The third in the series of books on the “Sobha Funds” set of property portfolio management strategies for India, “Sobha Projects: Combining Budgeting, Estate and Financial Planning” by Vikas Swarup concentrates on properties and financial assets owned by private limited. The book was published just before the boom of property auctions took a hold in Bangalore. Private Limited Companies (PLCs) in India used the auctions to sell land or block of flats at throw away prices, making a profit without ever having occupied the property. In these circumstances, land ownership became a buyer’s market, with buyers vying for land at premium prices. The Securities and Exchange Commission (SEC) has now intervened, with plans to prevent such fraudulent transactions.
This boom in Bangalore real estate saw the entry of many new private limited companies. The boom also brought a surge in infosys and property consultants who specialized in strategic planning and property analysis. The first contractual project in Bangalore, Mysore, was started by an entrepreneur from another, similar company, and was a spectacular success.
The entrepreneur, while setting up his company, had gone through an MBA from an eminent University, so he was well aware of the principles of economics and business. He decided to use these principles to start a venture in property development, and he chose Bangalore as his first commercial project. Bangalore was an ideal place for a first residential project because it was full of multi-cultural organisations and the population was highly educated. As a result, Mysore quickly became an industry leader in building homes for the educated middle class.
This is one of the first aspects of the book that throws light on the future scenario of Bangalore property market. The author shows how the inflow of private investors and finance resulted in the boom. However, in due course, the competition between investors and banks also forced some changes in the Bangalore property market. For instance, the trend of real estate companies offering fixed assets and bank limited partnerships (BPL) emerged. In turn, the developers started offering BPL mortgages to borrowers.
The second aspect of the book is about the changing structure of Bangalore properties. Bangalore houses started coming up with two kinds of structures-floating charge and fixed charges. The former refers to the ownership structure where the owner of a unit pays a certain rent for the use of the land and in return receives a certain percentage of profit over a period of time, known as a floating charge. The latter refers to the ownership structure where the landowner keeps the property free but maintains a separate property line against the unit for sale. The floating charge payment is generally lower than the fixed charge payment. The reasons for such a condition are varied but it basically results from the owner keeping the property without any encumbrances on his name.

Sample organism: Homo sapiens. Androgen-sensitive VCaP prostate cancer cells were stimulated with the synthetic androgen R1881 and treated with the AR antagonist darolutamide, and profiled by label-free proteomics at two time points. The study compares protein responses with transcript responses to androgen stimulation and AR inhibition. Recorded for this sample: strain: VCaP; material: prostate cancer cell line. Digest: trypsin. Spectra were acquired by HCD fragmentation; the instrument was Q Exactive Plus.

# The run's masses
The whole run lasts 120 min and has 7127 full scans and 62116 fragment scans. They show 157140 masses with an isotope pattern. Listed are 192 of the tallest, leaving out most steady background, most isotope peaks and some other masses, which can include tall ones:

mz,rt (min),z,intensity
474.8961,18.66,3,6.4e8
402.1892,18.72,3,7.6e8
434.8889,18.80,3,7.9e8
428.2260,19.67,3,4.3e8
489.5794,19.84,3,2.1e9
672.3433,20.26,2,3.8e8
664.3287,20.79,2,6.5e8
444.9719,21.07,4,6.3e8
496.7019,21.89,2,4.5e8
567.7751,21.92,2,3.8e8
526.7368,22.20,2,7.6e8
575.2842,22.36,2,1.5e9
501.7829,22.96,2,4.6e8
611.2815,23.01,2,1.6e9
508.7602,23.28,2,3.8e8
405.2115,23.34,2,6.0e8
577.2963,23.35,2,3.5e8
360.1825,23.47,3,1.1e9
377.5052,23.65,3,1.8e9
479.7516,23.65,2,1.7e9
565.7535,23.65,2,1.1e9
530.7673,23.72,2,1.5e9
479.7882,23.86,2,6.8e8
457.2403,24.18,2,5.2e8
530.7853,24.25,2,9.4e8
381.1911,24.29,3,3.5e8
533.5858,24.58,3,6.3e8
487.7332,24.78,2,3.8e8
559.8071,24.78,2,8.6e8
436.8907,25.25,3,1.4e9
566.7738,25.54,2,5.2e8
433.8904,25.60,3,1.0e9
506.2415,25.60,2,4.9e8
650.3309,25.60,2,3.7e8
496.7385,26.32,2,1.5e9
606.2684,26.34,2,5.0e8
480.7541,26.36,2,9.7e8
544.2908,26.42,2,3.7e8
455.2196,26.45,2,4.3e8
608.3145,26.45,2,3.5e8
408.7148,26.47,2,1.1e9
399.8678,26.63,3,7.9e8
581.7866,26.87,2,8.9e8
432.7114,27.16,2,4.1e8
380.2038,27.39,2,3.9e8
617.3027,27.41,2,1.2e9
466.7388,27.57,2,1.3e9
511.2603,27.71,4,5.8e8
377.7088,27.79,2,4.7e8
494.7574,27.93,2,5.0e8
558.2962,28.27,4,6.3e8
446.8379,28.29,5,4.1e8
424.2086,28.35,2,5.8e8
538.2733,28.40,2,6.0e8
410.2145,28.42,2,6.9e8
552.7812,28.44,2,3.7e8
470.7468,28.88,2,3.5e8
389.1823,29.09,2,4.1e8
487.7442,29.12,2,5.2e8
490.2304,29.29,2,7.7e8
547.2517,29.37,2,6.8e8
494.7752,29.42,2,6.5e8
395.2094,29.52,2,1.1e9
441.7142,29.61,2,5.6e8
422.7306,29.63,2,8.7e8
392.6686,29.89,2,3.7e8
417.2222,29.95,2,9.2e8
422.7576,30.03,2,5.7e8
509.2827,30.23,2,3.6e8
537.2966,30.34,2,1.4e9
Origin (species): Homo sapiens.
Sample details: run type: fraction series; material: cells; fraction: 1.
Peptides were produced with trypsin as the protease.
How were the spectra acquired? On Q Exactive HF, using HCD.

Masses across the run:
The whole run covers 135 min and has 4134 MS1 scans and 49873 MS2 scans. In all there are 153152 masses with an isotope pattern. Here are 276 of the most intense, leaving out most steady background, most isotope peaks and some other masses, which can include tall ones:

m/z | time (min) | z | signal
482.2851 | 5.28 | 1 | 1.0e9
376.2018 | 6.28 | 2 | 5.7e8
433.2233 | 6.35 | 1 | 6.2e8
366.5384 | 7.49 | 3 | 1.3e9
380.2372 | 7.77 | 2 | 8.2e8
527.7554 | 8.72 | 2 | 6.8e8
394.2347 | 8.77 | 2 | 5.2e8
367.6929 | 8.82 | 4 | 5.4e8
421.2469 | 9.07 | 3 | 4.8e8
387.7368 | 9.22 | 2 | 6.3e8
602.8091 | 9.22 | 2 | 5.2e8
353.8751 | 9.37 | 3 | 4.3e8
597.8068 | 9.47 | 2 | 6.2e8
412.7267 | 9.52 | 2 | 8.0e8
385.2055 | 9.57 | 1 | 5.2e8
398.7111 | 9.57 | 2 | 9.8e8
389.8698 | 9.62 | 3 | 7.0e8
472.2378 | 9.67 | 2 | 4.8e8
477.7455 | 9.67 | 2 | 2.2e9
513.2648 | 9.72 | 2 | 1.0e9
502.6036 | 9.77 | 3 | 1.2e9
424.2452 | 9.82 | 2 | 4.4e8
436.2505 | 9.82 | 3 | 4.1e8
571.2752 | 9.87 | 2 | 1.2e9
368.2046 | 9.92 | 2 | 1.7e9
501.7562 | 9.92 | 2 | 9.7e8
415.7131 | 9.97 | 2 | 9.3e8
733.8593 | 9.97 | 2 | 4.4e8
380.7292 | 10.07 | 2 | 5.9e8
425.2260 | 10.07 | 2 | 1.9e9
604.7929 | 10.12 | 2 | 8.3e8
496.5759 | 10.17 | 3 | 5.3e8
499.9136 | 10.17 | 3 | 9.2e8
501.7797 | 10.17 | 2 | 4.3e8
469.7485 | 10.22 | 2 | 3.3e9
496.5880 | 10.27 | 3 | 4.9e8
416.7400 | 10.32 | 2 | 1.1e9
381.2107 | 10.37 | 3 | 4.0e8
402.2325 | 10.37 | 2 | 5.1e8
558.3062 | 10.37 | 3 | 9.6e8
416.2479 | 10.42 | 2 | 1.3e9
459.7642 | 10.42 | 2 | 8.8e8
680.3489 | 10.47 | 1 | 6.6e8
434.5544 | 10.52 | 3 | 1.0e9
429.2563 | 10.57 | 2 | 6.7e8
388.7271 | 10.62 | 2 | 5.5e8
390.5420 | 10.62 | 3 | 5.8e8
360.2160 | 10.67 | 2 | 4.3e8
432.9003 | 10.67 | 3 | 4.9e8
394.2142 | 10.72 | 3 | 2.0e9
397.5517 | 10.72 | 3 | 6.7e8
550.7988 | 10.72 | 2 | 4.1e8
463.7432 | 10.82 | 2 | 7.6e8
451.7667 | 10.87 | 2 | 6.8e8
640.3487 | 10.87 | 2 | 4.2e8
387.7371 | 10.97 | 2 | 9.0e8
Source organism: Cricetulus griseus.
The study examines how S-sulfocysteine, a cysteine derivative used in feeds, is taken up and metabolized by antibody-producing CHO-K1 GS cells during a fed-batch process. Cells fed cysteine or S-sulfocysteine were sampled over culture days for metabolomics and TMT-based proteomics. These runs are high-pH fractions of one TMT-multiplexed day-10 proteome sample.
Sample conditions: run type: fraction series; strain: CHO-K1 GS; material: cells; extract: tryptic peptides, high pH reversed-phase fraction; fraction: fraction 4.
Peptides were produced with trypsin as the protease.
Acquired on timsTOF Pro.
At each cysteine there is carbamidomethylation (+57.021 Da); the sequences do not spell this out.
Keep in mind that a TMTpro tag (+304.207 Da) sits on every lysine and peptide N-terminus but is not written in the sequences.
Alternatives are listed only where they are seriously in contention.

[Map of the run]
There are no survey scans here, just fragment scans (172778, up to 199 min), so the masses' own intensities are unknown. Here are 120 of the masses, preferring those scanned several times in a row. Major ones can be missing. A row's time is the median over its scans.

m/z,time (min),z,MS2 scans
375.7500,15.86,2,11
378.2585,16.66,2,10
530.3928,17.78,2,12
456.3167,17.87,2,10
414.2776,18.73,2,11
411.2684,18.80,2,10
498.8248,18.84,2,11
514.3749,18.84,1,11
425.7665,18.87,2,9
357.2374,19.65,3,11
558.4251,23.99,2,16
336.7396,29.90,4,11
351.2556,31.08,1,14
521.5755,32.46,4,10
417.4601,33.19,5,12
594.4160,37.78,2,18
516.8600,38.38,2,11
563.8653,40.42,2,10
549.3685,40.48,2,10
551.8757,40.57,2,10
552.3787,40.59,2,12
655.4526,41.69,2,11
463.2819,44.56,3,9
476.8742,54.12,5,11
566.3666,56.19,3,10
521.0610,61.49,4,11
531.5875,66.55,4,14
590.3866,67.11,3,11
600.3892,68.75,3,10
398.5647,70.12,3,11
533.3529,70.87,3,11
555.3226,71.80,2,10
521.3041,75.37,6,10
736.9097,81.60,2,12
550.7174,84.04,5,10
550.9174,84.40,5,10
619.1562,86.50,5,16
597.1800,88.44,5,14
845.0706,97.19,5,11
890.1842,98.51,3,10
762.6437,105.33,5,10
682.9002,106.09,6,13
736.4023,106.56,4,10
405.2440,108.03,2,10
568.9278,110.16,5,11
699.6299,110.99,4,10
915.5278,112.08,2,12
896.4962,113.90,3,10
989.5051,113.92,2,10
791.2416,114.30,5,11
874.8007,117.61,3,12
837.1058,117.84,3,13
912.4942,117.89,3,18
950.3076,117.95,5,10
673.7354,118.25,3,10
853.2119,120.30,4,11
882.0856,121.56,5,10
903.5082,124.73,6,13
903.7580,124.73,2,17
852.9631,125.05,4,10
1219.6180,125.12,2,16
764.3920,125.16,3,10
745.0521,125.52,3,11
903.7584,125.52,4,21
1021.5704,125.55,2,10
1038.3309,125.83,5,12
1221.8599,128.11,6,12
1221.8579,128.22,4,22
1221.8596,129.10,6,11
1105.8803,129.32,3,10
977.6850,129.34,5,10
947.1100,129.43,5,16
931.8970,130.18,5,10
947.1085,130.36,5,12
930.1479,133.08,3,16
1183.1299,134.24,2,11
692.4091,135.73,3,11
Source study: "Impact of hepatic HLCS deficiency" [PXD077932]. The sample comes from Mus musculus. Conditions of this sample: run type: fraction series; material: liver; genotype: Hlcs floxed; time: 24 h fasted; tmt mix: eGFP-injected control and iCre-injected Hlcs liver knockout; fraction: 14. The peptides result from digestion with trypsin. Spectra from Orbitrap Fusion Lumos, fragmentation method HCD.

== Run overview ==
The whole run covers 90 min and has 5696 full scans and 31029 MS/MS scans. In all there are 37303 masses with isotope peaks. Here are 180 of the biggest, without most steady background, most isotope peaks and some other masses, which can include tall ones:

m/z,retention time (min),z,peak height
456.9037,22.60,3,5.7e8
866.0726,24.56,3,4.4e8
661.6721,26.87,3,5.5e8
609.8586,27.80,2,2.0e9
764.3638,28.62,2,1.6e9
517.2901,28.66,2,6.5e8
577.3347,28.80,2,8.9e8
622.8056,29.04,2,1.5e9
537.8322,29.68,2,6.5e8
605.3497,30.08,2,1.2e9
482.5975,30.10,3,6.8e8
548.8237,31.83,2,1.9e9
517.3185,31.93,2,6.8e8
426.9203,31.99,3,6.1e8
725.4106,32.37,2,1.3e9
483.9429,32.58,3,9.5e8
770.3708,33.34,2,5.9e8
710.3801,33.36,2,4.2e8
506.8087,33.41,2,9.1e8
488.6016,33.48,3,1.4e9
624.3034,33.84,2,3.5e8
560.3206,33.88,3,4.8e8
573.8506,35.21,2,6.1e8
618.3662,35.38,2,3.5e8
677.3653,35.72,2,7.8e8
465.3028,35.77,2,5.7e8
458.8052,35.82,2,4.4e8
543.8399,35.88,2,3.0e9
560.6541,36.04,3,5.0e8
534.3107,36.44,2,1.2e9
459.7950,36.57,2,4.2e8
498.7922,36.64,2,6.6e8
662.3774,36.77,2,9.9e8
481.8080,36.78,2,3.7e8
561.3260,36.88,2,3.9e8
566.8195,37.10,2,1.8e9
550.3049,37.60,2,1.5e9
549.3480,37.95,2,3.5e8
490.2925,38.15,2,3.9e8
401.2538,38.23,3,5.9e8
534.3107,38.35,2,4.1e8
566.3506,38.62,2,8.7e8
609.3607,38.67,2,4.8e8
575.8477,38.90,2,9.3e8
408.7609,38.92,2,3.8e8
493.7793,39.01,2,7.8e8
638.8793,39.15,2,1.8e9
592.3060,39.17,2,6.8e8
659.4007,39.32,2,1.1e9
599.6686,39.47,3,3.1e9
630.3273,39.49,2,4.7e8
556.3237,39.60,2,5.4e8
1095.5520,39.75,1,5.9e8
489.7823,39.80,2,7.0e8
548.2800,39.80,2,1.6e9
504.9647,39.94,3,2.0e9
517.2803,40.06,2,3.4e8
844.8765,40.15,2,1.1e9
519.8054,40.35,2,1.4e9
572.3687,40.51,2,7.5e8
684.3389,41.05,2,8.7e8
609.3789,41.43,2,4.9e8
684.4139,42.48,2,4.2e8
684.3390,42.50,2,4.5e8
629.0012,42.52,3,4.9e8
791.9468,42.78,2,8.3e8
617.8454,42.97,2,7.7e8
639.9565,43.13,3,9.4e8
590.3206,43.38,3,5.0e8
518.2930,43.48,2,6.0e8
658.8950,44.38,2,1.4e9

In the second part of the book, the author highlights the need for restructuring Bangalore residential and commercial properties in order to retain the benefits of the original structure while making some necessary changes. These include removal of the floating charge and selling of the fixed charge to the highest bidder. The purpose behind these measures is to ensure that the project benefits the bank fully and does not lose money on the deal. It is important to note that the second part of the book specifically deals with bank limited partners (BLP) and how they can make money on projects by investing in property only.
The third and final chapter looks at the future of Bangalore property for non-residential development. This chapter looks at a few projects managed by Infosys Global Education Center. The author rightly points out that the success of these projects is a result of the right project selection, wrong project choice, wrong infrastructure planning, lack of understanding of local needs and opportunities as well as an absence of leadership. The projects managed by Infosys have shown great success since the inception of the project in 1997.
While the first two books look closely at the main players in the market, “The Making of an Infosys Property Program: Restructuring Property in Bangalore” is a detailed look at projects managed by the bank and its various partners. The book thus looks at the entire process and deals with all the problems that could come up during the projects. While these problems do not arise in every project managed by Infosys, it is important to recognize that they do exist and is what this book tries to address.